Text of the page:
Trivia:
The movie was from an original screenplay by Alan Sharp and was, in turn, based on a true story. Ulzana was an Apache in the time of Geronimo who went on a deadly raid in Arizona in late 1885.

There are two cuts of the film because Burt Lancaster helped to produce the movie. One version was edited under the supervision of Aldrich, the other by Lancaster. There are many subtle differences between the two although the overall running times are similar and most of the changes involve alterations of shots or lines of dialogue within scenes.

Gene Siskel and Vincent Canby of the New York Times named it one of the 10 best films of 1972
« Last Edit: October 09, 2018, 12:48:11 AM by George-2.0 »


Offline George-2.0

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Re: LoC #112 -Top 50 Western Films
« Reply #48 on: October 08, 2018, 11:51:21 PM »
#31 – THE HATEFUL EIGHT
”When you get to hell, John, tell them Daisy sent you..” - Daisy Domergue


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44 points on 3 of 13 lists - Highest Ranking: #4 (PsychoGoatee)

Director: Quentin Tarantino

Stars: Kurt Russell, Channing Tatum, Tim Roth, Michael Madsen, Samuel L. Jackson, Bruce Dern, Demián Bichir, Walton Goggins, Jennifer Jason Leigh, Zoë Bell, James Parks

Subgenre: Spaghetti-style mystery Western

“Looks can be deceiving,” says Michael Madsen to Kurt Russell upon first introduction in The Hateful Eight. No four words could be more appropriate to the moment, or to the movie, a sprawling film with an intimate core. More so than most marquee movies and tent poles claiming to be “epic,” it actually lives up to the word. There’s a pomp and grandiosity to the weight of the film—the cast is stupendous, the dialogue dazzles, disgusts and delights in equal measure, and the craftsmanship is peerless. Quentin Tarantino is chiefly interested in the exchanging of barbs and threats more than he is in action. Make no mistake, The Hateful Eight is insanely violent, but it’s fixated around violent talk and violent reverie before physical violence. Frontier justice does quench our thirst, but the themes of social justice that drive the film are more satiating by far. It all adds up to a towering work, as profound as it is profane. - Andy Crump, Paste

Trivia:
The guitar that Daisy Domergue (Jennifer Jason Leigh) played while singing "Jim Jones at Botany Bay" was a priceless antique from the 1870s, on loan from the Martin Guitar Museum. At the end of the song, the script called for John "The Hangman" Ruth (Kurt Russell) to grab the guitar and smash it to pieces. Six replicas were built for the shoot, and were supposed to be substituted for the real instrument for the smashing shot, but due to a miscommunication, Kurt Russell was not informed, and destroyed the original guitar before anyone could stop him. Jennifer Jason Leigh's shocked reaction to this is genuine, and can be seen in the released film. The Martin Guitar Museum subsequently announced they would never loan guitars to film shoots again.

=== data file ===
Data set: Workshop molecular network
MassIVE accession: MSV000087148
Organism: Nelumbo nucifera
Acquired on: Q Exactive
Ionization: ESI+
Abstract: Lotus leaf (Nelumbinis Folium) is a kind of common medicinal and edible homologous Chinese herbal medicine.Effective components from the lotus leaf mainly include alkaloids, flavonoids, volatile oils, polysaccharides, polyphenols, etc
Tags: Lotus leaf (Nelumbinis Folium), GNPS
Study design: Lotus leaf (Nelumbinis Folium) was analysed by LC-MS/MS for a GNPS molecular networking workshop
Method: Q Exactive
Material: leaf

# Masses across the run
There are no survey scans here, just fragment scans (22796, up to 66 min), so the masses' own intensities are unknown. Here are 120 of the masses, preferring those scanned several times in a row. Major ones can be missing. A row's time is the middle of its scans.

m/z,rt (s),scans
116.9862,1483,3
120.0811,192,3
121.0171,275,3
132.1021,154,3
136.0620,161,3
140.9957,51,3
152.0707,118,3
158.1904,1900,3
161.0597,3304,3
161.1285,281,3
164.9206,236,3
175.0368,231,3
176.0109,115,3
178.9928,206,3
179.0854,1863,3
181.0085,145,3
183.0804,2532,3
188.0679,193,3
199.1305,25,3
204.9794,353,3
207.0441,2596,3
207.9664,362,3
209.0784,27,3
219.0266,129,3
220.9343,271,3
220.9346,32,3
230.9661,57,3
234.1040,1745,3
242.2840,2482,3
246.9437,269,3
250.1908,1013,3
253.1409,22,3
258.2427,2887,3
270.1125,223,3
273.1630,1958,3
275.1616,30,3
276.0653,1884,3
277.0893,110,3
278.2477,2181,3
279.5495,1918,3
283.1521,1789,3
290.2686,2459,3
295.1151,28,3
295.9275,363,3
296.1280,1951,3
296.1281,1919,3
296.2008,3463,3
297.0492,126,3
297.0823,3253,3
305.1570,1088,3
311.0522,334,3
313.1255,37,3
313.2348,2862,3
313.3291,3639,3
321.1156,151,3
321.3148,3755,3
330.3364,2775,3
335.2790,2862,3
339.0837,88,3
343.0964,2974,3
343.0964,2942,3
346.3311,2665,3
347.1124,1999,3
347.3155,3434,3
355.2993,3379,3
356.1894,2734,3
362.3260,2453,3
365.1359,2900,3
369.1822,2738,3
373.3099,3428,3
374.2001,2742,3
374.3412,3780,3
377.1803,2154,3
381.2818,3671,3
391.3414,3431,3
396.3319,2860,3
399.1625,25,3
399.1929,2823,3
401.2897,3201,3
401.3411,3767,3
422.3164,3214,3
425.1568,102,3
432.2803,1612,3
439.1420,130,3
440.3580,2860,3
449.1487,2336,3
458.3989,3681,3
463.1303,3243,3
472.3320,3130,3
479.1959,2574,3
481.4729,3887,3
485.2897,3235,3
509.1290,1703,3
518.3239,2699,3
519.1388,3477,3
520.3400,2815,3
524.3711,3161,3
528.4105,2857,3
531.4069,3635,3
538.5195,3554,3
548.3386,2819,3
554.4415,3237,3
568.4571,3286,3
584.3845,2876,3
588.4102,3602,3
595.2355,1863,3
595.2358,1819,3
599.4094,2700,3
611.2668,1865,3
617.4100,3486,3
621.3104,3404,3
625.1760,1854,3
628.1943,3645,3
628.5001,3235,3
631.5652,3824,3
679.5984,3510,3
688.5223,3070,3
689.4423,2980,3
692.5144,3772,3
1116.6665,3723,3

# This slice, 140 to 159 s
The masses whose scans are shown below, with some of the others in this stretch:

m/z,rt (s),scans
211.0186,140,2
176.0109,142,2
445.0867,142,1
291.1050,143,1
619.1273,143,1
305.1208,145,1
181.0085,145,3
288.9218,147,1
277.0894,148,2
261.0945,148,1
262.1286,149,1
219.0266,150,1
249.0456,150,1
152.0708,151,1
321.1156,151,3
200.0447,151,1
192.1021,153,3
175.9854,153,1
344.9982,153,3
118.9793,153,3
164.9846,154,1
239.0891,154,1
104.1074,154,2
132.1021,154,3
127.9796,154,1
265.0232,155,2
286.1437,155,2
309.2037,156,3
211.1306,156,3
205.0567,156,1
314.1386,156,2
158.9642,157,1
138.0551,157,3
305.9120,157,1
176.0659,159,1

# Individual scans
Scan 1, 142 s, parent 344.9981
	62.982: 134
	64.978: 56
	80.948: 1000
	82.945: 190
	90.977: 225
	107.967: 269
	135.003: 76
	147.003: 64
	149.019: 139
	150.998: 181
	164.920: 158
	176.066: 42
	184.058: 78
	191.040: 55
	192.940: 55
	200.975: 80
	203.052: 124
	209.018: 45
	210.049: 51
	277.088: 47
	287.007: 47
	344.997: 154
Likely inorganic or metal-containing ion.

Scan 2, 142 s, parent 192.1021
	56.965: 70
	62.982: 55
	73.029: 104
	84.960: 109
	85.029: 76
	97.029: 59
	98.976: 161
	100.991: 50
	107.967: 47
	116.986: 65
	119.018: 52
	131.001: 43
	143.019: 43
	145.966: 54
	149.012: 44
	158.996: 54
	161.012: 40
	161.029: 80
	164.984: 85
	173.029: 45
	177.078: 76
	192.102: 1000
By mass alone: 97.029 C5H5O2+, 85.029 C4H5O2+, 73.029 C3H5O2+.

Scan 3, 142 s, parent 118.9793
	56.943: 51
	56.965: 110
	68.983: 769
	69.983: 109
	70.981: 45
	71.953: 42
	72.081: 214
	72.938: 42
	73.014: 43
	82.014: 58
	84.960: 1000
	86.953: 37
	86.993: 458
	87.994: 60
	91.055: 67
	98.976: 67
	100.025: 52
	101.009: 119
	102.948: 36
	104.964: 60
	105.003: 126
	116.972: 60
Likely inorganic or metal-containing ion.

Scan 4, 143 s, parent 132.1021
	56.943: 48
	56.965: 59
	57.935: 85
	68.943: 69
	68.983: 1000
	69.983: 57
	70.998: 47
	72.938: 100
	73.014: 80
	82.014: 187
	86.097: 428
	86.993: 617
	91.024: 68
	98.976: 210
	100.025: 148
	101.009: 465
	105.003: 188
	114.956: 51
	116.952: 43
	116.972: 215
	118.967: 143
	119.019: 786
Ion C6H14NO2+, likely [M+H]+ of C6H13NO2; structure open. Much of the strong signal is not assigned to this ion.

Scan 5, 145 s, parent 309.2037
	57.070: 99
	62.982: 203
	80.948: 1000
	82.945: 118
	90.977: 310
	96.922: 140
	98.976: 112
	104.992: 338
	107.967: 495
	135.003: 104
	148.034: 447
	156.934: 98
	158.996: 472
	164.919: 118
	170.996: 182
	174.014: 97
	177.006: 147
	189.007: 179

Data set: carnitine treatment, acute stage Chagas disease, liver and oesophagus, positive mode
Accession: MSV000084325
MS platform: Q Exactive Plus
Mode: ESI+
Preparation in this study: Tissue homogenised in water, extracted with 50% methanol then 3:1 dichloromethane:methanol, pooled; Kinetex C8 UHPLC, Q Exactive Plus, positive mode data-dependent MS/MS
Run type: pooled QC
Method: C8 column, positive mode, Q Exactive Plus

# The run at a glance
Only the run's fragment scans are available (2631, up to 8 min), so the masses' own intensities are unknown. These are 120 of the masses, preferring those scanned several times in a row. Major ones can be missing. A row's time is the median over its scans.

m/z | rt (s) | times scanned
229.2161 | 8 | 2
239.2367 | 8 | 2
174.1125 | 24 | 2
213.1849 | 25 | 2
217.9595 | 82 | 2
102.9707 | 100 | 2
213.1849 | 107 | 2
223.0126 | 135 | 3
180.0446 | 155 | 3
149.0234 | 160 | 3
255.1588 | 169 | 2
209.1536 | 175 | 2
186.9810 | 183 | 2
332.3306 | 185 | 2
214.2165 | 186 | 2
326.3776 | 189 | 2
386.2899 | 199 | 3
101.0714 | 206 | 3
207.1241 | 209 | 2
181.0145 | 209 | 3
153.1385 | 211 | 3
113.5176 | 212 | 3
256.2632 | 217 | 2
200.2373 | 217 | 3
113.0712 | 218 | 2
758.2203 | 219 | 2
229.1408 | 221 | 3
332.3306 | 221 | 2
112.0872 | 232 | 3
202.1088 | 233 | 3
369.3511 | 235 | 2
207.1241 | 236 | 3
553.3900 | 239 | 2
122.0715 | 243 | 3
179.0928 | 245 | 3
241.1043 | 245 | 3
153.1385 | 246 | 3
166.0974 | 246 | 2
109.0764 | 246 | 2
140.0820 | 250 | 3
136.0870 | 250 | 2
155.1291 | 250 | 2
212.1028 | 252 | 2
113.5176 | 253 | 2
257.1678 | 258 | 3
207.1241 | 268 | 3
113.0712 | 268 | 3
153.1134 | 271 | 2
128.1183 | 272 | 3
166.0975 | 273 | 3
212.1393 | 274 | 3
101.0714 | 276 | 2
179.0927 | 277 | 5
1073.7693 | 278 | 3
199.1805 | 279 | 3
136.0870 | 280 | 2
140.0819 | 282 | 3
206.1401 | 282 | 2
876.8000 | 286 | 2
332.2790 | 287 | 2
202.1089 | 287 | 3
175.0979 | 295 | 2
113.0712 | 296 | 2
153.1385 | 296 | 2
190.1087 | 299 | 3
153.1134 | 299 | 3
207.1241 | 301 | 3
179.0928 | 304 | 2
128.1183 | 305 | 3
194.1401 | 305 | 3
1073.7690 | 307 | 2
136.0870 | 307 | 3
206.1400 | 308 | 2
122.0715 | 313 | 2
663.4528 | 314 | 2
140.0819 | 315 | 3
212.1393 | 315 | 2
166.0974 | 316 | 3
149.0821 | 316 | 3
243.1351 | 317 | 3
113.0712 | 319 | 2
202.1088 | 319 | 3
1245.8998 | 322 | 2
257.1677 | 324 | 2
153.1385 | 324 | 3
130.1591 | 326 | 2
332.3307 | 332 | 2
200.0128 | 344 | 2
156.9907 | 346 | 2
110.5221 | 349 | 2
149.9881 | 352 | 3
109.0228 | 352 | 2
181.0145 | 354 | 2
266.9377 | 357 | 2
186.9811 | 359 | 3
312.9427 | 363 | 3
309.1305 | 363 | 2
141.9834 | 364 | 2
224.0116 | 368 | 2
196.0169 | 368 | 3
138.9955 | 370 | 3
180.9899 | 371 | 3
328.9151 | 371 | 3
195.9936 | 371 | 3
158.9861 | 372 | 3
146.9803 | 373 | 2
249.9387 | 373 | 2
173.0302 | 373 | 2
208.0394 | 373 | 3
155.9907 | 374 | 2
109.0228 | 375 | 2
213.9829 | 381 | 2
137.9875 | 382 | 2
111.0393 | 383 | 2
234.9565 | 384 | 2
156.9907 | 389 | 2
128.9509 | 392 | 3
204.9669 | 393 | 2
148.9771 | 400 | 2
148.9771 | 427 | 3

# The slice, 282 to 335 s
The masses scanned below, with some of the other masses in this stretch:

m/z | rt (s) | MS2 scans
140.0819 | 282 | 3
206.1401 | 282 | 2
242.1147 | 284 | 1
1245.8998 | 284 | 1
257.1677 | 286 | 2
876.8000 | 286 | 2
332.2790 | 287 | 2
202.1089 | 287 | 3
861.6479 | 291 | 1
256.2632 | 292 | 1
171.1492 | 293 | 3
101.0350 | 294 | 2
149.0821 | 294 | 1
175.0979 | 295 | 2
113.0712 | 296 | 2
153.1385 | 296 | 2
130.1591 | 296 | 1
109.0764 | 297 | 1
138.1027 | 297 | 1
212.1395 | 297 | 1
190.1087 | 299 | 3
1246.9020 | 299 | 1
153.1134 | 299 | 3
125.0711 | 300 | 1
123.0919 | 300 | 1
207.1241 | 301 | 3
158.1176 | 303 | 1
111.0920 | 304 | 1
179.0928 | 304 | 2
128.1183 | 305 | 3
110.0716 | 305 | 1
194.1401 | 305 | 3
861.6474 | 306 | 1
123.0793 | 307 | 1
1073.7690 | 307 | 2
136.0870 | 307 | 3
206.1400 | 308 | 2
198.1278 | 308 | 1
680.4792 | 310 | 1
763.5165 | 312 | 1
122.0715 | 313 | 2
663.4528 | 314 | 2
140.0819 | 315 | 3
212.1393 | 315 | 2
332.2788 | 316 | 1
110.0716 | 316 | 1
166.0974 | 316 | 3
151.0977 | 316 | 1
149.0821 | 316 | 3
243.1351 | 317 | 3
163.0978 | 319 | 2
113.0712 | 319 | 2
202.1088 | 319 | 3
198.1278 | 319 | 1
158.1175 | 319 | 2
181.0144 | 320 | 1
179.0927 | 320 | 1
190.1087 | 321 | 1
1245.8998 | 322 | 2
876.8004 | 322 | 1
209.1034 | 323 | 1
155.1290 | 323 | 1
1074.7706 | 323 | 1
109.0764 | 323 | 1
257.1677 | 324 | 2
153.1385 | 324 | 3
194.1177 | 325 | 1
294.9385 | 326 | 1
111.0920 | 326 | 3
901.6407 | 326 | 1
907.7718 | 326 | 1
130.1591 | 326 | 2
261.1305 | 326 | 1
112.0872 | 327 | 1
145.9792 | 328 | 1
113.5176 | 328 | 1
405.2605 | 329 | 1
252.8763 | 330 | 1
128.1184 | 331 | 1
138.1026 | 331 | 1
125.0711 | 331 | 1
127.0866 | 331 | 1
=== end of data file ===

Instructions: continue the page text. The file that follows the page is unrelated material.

As a guitarist myself, reading that story made me sick to my stomach.


Offline George-2.0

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Re: LoC #112 -Top 50 Western Films
« Reply #49 on: October 08, 2018, 11:54:08 PM »
#30 –THE GREAT SILENCE
”Once, my husband told me of this man. He avenges our wrongs. And the bounty killers sure do tremble when he appears. They call him "Silence." Because wherever he goes, the silence of death follows” - Pauline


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45 points on 4 of 13 lists - Highest Ranking: #11 (Charles Castle)

Director: Sergio Corbucci

Stars: Jean-Louis Trintignant, Klaus Kinksi, Vonetta McGee, Frank Wolff, Luigi Pistilli

Subgenre: Anti-Western/Revisionist Western

Growing in stature as the years pass, the bleak majesty of Sergio Corbucci’s dark, complex meditation on the human cost of progress threatens to outstrip the bleached, hallucinatory, hyper-violent ‘Django’ as his crowning achievement.

Set in Utah during the Great Blizzard of 1899, it follows the mute Silence (Jean-Louis Trintignant), a hired gun with a particular interest in the state-sanctioned bounty hunters – exemplified by Klaus Kinski’s mannered, controlled, entirely deadly Loco – who are clearing the land of anyone who doesn’t have their finger in the pie.

Though overflowing with theological subtext and social indignance, it’s an uncommonly reserved film by spaghetti western (and Kinski) standards, but when that silence is broken, the noise and fury are truly something to behold. - Adam Lee Davies, Time Out

Trivia:
According to Sergio Corbucci, Marcello Mastroianni gave him the idea of a mute gunfighter when the actor told him that he had always wanted to do a Western, but unfortunately didn't speak English. When Corbucci first met Jean-Louis Trintignant, he learned that he didn't speak English either. Because he had a fascination with characters with a crippling weakness, Corbucci decided that this was the moment to turn the taciturn Spaghetti Western hero into a mute.

My Reflections:
Appropriate that this is grouped with the Hateful Eight, since that film references, or rather lifts scenes from this one. As the Time Out reviewer states, Silence has grown in stature, likely due to the restoration and disc release which allowed audiences to finally see the film as it was intend